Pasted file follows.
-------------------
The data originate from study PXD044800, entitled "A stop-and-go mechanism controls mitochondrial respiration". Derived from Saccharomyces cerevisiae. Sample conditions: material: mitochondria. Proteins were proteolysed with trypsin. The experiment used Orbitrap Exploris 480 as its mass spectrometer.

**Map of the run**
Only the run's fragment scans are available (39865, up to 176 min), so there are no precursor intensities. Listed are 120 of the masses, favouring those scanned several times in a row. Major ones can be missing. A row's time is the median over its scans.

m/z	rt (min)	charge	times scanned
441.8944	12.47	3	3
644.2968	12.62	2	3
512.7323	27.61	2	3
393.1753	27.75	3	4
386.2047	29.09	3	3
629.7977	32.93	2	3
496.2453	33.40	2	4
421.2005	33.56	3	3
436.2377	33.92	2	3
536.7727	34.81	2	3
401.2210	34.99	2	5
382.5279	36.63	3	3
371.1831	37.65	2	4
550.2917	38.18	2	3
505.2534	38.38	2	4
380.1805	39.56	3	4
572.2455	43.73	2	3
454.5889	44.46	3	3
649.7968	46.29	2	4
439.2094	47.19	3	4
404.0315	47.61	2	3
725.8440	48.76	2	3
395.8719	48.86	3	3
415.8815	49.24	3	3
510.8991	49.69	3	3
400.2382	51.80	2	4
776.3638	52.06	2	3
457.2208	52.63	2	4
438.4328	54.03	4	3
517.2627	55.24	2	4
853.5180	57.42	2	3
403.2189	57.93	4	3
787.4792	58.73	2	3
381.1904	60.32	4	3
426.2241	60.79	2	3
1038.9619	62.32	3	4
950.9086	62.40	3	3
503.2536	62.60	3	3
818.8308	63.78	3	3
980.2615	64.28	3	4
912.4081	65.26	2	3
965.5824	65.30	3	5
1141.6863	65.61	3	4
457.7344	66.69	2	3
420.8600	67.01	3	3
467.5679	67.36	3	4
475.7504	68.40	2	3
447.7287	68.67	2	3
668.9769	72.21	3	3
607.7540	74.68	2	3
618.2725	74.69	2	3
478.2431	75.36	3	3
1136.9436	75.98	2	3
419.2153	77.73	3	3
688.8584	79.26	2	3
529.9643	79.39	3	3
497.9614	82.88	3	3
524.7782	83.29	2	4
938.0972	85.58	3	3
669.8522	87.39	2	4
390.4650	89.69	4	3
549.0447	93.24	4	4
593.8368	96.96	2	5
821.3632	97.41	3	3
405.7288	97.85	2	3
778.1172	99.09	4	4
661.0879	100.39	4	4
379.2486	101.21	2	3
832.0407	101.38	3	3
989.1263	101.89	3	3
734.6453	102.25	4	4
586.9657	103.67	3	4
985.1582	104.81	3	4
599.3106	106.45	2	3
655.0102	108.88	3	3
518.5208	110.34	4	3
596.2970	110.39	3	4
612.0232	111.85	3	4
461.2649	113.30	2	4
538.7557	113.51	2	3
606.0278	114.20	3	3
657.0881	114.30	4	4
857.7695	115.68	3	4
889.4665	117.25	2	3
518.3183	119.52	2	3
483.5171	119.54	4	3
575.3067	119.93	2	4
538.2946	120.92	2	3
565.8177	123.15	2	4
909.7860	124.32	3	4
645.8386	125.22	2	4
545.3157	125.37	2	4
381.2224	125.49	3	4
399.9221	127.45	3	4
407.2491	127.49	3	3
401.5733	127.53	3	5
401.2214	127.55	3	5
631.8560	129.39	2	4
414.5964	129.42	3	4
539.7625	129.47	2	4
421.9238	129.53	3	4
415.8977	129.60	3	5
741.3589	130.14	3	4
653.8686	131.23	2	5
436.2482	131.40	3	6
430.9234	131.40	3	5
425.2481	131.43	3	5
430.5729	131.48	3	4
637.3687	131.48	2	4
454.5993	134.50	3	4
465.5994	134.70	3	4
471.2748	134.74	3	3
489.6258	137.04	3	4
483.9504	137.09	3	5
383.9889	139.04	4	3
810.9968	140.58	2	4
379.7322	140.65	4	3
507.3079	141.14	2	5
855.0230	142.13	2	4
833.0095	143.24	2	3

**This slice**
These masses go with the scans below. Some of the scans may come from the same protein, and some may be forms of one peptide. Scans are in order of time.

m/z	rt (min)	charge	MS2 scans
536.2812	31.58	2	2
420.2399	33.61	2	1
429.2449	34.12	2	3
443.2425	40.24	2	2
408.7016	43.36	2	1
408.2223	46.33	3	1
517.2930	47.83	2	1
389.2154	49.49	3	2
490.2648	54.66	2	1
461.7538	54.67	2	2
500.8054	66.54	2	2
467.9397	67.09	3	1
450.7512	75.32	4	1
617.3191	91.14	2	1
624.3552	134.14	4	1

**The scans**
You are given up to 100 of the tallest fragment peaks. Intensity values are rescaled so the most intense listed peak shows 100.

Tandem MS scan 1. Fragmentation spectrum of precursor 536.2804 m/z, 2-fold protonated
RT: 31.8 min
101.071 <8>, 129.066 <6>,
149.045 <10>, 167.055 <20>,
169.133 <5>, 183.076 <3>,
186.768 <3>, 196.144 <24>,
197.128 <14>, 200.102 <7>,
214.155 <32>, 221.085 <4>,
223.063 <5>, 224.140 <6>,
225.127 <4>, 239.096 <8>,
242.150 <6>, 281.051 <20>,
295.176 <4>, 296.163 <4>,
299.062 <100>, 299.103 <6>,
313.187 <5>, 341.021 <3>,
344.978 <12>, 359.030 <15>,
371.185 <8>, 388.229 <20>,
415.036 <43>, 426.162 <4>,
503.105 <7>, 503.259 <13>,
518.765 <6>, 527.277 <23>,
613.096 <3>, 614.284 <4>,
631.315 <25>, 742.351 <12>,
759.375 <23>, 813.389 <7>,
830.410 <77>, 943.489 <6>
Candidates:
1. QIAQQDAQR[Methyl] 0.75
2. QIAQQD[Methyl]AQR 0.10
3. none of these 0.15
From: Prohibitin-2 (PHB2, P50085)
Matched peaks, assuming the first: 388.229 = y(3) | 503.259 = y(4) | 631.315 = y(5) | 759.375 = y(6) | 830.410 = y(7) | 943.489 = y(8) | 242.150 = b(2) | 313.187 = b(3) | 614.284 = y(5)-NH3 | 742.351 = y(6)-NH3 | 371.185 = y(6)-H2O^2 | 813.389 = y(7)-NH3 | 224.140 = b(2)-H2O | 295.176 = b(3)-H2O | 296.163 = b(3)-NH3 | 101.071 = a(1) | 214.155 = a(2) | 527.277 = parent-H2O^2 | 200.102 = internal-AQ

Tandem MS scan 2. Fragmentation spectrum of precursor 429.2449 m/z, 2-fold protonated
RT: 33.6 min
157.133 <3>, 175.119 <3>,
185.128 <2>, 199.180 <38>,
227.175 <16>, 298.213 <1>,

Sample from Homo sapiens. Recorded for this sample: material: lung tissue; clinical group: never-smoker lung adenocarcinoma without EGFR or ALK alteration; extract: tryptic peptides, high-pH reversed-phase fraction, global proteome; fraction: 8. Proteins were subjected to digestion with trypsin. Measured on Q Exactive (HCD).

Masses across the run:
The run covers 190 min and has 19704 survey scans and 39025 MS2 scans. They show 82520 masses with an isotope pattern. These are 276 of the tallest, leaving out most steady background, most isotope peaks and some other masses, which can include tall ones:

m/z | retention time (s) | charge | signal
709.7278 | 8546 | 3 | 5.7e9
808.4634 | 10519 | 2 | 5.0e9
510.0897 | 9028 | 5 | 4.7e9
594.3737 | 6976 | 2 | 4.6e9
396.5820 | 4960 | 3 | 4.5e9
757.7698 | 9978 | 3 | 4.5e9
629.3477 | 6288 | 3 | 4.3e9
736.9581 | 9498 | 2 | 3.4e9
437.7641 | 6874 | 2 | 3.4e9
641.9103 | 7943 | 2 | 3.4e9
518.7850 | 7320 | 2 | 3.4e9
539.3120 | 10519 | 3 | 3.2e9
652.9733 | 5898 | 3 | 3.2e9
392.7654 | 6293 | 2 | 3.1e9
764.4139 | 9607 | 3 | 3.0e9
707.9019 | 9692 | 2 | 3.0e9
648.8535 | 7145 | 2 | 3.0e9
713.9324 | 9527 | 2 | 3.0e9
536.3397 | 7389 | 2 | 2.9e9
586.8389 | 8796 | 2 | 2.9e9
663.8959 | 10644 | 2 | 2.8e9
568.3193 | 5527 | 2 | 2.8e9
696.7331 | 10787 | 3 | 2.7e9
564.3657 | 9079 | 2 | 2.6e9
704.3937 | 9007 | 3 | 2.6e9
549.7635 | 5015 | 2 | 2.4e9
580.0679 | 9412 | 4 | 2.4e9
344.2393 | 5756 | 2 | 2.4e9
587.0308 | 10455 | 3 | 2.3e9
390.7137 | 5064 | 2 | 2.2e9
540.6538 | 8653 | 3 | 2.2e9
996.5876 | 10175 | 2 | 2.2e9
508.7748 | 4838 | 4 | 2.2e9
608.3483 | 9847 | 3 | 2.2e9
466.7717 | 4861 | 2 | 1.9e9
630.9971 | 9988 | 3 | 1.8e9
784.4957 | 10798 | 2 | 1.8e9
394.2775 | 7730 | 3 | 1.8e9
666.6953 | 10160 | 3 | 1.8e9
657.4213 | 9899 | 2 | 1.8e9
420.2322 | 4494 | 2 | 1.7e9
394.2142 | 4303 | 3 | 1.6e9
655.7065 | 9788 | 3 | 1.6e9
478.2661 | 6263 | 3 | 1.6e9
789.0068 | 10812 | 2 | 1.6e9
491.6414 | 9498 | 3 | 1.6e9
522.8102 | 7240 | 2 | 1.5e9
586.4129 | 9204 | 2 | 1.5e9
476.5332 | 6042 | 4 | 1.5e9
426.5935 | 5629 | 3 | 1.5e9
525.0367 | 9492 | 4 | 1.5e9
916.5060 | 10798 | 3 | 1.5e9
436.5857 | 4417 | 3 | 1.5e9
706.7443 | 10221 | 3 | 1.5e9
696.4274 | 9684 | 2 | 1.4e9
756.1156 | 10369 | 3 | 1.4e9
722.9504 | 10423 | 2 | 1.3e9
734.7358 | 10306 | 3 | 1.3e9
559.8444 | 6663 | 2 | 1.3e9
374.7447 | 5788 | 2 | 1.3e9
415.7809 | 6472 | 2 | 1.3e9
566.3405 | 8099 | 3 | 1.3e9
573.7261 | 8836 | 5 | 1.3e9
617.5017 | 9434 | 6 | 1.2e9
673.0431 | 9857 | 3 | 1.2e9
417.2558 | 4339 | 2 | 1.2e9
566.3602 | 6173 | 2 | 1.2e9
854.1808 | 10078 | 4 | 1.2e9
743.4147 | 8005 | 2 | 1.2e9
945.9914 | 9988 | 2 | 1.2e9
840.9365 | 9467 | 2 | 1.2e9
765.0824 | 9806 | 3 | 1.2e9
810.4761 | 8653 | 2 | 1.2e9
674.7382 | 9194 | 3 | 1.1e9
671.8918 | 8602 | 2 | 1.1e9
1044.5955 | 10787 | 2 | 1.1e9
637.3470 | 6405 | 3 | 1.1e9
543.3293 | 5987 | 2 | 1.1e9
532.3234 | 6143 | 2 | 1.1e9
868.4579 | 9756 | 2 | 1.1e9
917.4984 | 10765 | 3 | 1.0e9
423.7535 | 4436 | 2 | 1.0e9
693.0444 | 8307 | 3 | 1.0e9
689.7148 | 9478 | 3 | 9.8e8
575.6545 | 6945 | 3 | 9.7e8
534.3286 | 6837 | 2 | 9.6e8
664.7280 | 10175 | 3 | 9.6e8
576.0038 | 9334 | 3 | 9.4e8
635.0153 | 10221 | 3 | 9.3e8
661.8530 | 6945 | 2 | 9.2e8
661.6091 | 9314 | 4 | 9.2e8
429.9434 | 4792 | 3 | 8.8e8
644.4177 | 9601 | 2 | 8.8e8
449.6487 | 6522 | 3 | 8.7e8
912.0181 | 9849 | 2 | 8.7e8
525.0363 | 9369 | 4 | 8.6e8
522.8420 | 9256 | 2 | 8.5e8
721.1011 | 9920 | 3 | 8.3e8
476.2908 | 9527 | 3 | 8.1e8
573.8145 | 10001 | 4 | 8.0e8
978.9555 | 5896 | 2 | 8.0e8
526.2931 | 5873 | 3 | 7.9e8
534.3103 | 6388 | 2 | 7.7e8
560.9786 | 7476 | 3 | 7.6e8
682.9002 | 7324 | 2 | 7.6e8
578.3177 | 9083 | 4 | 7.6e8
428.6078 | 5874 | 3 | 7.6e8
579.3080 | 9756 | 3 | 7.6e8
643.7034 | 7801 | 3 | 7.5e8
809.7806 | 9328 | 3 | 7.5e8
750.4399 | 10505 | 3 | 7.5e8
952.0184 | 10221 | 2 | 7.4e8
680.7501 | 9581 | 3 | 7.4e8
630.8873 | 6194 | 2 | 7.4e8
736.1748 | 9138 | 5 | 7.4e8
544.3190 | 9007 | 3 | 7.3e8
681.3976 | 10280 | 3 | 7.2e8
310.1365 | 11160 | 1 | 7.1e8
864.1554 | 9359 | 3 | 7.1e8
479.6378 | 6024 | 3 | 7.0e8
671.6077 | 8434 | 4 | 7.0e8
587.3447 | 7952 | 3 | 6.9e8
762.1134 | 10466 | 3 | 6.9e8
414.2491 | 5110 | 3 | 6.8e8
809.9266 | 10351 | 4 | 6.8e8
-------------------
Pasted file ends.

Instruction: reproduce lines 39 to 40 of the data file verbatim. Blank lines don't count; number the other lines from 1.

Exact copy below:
426.2241	60.79	2	3
1038.9619	62.32	3	4